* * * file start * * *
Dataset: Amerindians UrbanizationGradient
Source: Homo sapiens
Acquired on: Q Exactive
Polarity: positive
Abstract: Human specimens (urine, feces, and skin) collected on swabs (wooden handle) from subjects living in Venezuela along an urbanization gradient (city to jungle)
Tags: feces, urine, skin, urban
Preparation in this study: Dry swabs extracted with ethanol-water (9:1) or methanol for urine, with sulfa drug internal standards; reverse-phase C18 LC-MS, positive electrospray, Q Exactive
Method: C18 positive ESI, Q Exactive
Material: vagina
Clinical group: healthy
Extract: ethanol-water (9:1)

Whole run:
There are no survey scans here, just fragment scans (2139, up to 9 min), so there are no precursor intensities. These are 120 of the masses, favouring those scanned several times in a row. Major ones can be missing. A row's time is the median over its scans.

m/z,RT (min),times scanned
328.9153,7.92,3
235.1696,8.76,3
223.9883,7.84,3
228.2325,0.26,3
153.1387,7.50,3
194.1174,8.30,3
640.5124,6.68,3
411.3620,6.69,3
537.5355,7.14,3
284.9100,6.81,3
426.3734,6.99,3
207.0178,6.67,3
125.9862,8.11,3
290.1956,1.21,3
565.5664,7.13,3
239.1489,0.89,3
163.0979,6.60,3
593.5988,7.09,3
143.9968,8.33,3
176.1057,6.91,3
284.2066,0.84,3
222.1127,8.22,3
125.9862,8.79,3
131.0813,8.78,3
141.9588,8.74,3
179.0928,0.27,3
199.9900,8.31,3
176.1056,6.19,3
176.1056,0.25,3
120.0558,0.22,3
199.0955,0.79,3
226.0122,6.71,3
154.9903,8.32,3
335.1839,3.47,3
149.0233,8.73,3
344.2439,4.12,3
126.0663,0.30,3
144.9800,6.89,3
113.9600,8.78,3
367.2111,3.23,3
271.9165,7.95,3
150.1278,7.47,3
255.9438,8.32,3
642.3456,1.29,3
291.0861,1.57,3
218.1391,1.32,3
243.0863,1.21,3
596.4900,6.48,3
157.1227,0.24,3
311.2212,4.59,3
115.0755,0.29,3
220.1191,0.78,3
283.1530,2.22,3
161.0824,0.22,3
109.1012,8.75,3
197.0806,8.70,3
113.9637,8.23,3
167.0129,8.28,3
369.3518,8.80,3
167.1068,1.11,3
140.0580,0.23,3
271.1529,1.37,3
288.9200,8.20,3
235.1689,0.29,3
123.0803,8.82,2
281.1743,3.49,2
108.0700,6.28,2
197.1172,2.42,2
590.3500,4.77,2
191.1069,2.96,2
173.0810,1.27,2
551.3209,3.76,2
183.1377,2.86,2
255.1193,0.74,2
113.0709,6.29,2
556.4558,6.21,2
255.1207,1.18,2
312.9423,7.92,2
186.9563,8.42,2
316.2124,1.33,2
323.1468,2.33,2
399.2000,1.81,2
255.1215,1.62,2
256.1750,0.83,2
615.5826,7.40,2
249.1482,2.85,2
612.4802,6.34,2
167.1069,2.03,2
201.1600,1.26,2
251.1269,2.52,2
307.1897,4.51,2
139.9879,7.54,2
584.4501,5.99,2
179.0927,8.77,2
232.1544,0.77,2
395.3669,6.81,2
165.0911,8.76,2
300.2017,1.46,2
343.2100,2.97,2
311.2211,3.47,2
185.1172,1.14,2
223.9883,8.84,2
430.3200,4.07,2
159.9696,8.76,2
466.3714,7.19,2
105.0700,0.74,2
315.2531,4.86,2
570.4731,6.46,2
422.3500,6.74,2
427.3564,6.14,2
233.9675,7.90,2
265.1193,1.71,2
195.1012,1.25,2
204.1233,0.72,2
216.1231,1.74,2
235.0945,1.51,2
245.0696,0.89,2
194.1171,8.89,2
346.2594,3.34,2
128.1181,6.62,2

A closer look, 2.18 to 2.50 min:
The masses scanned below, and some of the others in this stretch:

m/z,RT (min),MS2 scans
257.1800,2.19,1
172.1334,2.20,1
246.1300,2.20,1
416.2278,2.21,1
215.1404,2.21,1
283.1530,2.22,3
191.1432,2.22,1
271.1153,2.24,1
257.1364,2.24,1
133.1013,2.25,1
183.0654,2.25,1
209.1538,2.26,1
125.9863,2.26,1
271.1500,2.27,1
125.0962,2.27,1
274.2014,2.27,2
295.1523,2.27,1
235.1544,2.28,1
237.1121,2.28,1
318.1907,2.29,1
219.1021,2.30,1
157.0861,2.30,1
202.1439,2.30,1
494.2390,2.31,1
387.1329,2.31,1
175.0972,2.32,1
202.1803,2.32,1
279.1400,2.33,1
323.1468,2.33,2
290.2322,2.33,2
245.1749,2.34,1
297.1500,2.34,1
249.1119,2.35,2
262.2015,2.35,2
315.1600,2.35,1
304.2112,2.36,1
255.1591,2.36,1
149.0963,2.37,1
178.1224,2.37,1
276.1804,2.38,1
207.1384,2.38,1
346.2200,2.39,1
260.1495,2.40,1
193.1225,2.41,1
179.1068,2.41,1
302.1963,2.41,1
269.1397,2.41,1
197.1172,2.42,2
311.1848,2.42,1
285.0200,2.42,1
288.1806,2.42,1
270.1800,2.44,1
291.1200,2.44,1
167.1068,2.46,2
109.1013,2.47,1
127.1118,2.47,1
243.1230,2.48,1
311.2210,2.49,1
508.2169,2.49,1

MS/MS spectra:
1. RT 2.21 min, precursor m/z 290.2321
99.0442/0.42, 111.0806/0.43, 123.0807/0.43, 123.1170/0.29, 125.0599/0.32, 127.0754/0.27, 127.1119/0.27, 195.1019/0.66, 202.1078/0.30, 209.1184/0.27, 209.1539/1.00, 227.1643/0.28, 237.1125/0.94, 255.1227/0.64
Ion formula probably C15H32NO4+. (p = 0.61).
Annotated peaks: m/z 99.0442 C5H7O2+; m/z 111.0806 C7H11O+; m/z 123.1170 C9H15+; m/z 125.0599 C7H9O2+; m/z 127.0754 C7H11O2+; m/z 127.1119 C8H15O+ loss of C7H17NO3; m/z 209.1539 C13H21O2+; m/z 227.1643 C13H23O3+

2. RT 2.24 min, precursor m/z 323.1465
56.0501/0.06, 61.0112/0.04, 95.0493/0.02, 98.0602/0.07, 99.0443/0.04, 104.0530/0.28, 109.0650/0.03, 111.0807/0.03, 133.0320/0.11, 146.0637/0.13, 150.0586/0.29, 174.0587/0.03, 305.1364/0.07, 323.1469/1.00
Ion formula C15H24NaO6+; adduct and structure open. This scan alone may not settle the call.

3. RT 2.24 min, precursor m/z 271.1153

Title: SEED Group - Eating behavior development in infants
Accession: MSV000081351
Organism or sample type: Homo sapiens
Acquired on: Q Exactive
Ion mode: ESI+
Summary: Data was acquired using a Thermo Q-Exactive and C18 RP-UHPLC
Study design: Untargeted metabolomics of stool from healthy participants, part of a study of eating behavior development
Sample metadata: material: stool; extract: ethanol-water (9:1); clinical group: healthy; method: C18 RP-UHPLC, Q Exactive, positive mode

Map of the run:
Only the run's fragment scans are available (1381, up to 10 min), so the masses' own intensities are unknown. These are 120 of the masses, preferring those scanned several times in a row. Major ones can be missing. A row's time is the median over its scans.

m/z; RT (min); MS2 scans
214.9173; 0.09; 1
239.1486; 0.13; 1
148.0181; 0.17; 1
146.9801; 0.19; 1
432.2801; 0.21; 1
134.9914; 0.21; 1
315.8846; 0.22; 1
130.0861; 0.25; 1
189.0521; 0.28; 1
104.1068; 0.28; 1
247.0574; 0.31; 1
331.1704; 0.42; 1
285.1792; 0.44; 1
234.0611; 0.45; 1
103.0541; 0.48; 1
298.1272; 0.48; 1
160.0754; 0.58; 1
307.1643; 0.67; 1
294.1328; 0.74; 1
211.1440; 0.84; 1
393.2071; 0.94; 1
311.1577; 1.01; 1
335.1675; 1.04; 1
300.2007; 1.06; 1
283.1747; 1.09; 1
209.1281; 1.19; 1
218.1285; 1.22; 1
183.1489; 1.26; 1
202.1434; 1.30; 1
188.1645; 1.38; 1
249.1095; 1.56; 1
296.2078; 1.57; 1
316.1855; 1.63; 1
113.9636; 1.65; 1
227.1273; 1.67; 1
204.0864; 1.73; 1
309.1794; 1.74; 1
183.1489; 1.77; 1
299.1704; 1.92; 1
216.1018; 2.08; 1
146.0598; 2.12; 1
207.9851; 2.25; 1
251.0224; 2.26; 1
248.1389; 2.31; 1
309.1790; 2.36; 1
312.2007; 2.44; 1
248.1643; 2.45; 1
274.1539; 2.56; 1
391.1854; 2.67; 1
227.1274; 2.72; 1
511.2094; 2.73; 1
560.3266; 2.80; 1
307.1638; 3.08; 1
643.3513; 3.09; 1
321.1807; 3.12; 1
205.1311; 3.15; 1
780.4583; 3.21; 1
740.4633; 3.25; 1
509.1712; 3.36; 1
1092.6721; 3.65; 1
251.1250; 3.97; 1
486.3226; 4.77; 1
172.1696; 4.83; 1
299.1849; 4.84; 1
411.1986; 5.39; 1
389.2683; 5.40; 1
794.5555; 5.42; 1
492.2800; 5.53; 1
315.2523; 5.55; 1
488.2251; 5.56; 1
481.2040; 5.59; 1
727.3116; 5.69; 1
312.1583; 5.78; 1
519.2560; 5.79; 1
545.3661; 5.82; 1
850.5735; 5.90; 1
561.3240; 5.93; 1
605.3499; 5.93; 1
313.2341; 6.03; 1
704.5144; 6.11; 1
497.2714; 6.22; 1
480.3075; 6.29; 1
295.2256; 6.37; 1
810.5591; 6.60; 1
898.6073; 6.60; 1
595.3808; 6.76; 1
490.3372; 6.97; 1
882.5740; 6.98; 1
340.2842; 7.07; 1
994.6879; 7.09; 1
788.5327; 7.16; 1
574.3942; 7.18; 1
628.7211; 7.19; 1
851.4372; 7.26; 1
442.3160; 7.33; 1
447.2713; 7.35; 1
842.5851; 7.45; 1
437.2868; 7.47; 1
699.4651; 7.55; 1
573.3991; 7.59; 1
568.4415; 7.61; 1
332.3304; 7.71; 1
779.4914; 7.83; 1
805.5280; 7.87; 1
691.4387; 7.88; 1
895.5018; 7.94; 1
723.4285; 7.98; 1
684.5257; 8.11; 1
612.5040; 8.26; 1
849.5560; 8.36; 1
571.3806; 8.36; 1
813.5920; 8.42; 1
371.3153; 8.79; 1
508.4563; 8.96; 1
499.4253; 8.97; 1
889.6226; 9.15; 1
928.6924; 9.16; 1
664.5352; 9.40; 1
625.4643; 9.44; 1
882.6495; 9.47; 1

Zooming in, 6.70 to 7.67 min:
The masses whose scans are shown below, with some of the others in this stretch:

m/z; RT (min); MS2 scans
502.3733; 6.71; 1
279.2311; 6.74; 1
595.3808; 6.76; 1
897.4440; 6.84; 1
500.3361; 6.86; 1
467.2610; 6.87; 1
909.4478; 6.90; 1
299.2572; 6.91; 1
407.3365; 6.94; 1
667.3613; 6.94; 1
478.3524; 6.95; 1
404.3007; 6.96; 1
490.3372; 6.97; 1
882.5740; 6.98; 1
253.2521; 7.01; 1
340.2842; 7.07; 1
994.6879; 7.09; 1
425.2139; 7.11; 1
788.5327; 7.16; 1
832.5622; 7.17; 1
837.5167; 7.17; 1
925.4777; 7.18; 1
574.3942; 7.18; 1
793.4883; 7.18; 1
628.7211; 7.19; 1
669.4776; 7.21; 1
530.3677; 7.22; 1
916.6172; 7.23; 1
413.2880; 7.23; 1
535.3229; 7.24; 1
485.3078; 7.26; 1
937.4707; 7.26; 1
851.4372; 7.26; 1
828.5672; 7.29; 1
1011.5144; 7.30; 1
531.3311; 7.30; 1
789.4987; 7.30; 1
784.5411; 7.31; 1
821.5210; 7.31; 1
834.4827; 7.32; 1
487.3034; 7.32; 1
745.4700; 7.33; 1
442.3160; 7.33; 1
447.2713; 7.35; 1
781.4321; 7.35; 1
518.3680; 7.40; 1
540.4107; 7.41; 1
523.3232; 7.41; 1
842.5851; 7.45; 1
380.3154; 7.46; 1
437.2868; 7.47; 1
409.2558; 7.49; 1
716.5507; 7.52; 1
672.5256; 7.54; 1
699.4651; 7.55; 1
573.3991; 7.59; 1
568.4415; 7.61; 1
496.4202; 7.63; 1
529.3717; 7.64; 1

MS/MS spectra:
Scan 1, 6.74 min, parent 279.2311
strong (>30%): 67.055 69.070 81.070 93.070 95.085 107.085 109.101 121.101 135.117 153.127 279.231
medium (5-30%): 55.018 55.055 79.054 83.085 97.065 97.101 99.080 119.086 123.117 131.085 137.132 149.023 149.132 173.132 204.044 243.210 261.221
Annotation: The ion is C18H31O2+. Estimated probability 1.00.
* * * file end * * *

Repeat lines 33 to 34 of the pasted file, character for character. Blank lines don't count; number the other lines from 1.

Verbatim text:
143.9968,8.33,3
176.1057,6.91,3